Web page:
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A directional tuning map of Drosophila elementary motion detectors



The extraction of directional motion information from changing retinal images is one of the earliest and most important processing steps in any visual system. In the fly optic lobe, two parallel processing streams have been anatomically described, leading from two first-order interneurons, L1 and L2, via T4 and T5 cells onto large, wide-field motion-sensitive interneurons of the lobula plate1. Therefore, T4 and T5 cells are thought to have a pivotal role in motion processing; however, owing to their small size, it is difficult to obtain electrical recordings of T4 and T5 cells, leaving their visual response properties largely unknown. We circumvent this problem by means of optical recording from these cells in Drosophila, using the genetically encoded calcium indicator GCaMP5 (ref. 2). Here we find that specific subpopulations of T4 and T5 cells are directionally tuned to one of the four cardinal directions; that is, front-to-back, back-to-front, upwards and downwards. Depending on their preferred direction, T4 and T5 cells terminate in specific sublayers of the lobula plate. T4 and T5 functionally segregate with respect to contrast polarity: whereas T4 cells selectively respond to moving brightness increments (ON edges), T5 cells only respond to moving brightness decrements (OFF edges). When the output from T4 or T5 cells is blocked, the responses of postsynaptic lobula plate neurons to moving ON (T4 block) or OFF edges (T5 block) are selectively compromised. The same effects are seen in turning responses of tethered walking flies. Thus, starting with L1 and L2, the visual input is split into separate ON and OFF pathways, and motion along all four cardinal directions is computed separately within each pathway. The output of these eight different motion detectors is then sorted such that ON (T4) and OFF (T5) motion detectors with the same directional tuning converge in the same layer of the lobula plate, jointly providing the input to downstream circuits and motion-driven behaviours.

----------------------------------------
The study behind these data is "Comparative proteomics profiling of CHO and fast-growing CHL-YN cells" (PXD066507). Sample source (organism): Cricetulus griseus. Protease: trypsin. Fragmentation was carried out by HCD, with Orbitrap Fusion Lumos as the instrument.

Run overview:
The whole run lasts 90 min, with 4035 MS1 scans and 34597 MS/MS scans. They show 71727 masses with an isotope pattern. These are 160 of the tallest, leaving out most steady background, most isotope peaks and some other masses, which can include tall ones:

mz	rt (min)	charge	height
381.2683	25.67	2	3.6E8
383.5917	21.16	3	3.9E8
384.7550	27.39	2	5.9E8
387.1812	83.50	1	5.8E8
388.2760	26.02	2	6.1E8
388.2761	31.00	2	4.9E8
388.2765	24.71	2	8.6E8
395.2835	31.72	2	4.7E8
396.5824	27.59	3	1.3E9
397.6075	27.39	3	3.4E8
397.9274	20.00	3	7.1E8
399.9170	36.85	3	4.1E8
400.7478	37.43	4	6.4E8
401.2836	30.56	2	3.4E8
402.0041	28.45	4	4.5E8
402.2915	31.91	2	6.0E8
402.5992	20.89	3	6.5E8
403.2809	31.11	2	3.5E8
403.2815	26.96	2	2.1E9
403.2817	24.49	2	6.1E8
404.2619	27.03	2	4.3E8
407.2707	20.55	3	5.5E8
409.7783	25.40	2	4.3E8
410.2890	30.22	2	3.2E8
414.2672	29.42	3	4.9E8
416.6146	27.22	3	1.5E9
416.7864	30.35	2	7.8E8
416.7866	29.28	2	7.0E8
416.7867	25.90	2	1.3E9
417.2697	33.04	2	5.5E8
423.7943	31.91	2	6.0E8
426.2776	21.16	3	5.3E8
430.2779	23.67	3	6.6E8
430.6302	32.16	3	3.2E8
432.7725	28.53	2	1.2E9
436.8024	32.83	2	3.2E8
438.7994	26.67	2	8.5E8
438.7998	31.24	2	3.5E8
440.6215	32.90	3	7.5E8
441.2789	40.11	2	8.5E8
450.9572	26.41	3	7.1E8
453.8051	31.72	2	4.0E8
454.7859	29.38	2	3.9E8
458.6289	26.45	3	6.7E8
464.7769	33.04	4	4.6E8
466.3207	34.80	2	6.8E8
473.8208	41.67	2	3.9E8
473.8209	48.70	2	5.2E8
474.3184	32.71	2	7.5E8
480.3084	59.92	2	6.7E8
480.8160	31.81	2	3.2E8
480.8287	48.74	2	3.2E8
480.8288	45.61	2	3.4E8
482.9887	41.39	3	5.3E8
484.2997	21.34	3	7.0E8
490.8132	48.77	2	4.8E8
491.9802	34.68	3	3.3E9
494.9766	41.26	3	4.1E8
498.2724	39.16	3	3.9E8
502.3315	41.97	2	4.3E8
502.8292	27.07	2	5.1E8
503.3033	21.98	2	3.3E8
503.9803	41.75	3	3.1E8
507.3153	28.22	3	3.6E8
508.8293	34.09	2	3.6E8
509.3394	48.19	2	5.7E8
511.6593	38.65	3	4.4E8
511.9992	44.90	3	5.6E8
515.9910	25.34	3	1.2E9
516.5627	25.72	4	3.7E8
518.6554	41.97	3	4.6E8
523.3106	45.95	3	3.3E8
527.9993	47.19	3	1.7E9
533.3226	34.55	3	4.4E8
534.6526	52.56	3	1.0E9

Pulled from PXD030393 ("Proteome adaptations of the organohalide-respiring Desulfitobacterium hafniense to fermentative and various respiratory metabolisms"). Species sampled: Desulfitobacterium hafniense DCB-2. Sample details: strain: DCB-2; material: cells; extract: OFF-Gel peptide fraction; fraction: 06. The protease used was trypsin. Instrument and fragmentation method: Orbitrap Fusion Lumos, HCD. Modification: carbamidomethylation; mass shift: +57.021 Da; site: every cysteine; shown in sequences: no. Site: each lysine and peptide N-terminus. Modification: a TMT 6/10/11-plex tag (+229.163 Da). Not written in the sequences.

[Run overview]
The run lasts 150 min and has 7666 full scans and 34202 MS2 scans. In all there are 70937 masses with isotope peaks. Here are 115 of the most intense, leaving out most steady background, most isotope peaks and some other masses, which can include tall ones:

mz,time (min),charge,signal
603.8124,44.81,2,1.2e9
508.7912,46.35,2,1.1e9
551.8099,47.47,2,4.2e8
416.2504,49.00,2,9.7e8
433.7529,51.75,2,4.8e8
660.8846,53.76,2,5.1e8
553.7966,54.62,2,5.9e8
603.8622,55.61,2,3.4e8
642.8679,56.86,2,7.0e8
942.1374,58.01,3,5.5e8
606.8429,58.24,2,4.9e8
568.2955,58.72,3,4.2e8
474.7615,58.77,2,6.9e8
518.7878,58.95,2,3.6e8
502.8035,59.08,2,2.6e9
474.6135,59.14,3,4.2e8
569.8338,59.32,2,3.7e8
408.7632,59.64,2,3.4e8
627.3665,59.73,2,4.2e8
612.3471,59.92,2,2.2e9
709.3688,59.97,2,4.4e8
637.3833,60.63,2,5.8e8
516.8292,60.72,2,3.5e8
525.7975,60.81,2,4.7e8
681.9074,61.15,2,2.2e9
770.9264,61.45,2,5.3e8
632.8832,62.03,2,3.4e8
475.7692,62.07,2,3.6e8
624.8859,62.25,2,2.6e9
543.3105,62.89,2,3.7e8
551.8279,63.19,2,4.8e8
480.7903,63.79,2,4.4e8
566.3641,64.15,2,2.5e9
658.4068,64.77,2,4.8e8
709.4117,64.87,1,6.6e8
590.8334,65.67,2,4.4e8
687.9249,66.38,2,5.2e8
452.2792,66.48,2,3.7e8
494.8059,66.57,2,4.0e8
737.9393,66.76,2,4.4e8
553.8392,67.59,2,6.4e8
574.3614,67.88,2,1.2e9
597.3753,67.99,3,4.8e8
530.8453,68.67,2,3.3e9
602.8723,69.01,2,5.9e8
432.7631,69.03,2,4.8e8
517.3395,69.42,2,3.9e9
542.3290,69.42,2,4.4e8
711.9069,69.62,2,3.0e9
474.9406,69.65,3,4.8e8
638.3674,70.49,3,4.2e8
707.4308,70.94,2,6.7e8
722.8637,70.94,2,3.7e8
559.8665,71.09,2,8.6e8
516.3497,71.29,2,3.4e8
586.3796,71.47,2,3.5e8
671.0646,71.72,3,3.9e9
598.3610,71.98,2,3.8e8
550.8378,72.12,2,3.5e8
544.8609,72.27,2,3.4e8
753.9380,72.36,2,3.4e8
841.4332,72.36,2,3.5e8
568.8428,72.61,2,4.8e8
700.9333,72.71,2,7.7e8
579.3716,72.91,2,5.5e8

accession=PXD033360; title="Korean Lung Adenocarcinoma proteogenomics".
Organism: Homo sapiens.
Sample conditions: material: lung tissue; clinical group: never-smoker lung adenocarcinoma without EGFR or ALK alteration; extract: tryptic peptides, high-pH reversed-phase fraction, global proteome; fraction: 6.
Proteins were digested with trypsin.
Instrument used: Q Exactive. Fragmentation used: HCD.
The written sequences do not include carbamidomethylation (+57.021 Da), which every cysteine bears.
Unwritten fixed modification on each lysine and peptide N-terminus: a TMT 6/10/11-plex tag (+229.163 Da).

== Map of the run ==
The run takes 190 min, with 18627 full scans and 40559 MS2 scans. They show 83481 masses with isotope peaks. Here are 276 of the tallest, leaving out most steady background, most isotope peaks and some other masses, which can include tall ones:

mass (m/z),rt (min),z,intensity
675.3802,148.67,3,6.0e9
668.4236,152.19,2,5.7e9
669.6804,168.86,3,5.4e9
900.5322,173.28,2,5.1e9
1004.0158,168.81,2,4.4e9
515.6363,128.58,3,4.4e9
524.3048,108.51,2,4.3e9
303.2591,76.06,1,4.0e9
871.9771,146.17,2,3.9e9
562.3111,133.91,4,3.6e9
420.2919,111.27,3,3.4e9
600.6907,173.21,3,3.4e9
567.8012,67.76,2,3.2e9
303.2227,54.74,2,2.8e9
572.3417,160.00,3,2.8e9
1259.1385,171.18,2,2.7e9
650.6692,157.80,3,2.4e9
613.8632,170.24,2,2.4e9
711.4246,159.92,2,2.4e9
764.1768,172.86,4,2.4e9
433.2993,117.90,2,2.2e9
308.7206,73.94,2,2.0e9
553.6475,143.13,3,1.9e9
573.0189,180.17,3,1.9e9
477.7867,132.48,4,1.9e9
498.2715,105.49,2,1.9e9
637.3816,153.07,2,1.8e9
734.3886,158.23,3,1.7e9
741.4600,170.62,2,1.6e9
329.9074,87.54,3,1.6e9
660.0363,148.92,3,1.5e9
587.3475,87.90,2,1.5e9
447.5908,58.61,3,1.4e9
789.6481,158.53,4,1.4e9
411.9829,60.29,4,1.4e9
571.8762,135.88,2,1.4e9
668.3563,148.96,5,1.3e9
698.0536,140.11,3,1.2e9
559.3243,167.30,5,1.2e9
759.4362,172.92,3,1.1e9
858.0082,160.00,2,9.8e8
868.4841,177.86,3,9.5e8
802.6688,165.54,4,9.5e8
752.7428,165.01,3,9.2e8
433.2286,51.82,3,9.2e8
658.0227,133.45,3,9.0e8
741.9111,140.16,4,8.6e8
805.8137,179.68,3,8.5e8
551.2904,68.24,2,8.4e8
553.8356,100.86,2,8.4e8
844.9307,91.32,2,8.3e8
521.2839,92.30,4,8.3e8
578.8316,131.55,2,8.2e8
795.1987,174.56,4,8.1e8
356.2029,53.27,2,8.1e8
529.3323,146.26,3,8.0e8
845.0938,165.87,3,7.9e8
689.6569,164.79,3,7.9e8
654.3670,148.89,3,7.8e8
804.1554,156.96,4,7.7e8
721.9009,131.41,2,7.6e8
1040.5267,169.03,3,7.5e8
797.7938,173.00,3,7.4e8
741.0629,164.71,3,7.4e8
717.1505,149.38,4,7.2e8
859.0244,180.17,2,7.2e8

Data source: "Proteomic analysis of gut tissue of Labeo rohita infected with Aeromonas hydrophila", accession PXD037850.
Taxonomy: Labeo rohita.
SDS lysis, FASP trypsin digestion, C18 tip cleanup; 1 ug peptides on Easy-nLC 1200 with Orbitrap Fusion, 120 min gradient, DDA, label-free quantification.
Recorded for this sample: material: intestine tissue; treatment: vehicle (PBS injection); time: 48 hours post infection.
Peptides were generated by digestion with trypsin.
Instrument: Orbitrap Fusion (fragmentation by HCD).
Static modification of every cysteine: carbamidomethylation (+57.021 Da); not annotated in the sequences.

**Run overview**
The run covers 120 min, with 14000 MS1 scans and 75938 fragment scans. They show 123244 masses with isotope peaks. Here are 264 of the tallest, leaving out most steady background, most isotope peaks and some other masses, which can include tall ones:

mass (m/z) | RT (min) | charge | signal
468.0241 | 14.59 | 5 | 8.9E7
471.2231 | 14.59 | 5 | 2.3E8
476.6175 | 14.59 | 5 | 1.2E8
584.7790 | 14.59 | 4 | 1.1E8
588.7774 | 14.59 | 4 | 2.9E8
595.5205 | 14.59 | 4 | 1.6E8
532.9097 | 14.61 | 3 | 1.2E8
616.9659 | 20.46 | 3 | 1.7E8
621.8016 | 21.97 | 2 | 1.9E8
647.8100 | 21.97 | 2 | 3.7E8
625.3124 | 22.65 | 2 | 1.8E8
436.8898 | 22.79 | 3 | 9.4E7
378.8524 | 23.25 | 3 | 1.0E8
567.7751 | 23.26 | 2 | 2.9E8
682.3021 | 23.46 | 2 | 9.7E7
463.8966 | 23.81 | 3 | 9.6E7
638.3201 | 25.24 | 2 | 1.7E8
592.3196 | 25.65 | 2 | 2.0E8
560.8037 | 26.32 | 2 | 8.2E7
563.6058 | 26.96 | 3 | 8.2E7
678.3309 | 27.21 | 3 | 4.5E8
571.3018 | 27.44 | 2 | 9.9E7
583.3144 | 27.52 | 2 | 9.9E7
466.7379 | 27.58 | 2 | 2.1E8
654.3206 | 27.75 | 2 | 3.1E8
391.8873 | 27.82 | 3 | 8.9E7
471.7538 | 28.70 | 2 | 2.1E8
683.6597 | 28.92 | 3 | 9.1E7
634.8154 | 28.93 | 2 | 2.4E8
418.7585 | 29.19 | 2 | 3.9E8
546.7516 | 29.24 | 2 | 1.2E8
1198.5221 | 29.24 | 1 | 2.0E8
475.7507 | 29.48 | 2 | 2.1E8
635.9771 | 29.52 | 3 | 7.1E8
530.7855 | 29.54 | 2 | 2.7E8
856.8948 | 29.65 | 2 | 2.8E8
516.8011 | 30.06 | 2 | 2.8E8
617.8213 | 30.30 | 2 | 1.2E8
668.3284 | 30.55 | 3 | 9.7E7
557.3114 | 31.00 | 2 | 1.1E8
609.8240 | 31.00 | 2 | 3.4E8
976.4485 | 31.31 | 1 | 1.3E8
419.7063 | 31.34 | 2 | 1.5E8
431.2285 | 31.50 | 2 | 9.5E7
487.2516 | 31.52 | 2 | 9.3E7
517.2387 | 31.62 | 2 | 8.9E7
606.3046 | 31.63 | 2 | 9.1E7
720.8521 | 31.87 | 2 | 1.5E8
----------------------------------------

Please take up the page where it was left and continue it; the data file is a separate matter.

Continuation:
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Figure 1: Directional tuning and layer-specific projection of T4 and T5 cells.
Figure 2: Local signals of T4 and T5 cells.
Figure 3: Comparison of visual response properties between T4 and T5 cells.
Figure 4: Voltage responses of lobula plate tangential cells and turning responses of walking flies to moving ON and OFF edges.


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We thank L. Looger, J. Simpson, V. Jayaraman and the Janelia GECI team for making and providing us with the GCaMP5 flies before publication; J. Plett for designing and engineering the LED arena; C. Theile, W. Essbauer and M. Sauter for fly work; and A. Mauss, F. Gabbiani and T. Bonhoeffer for critically reading the manuscript. This work was in part supported by the Deutsche Forschungsgemeinschaft (SFB 870). M.S.M., G.A., E.S., M.M., A.L., A.Ba and A.Bo are members of the Graduate School of Systemic Neurosciences.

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M.S.M. and J.H. jointly performed and, together with A.Bo., evaluated all calcium imaging experiments. G.A., E.S. and M.M. recorded from tangential cells. A.L., T.S. and A.Ba. performed the behavioural experiments. G.R., B.D. and A.N. generated the driver lines and characterized their expression pattern. D.F.R. performed preliminary imaging experiments. E.H. helped with programming and developed the PMT shielding for the two-photon microscope. A.Bo. designed the study and wrote the manuscript with the help of all authors.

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Correspondence to Alexander Borst.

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The authors declare no competing financial interests.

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Maisak, M., Haag, J., Ammer, G. et al. A directional tuning map of Drosophila elementary motion detectors. Nature 500, 212–216 (2013).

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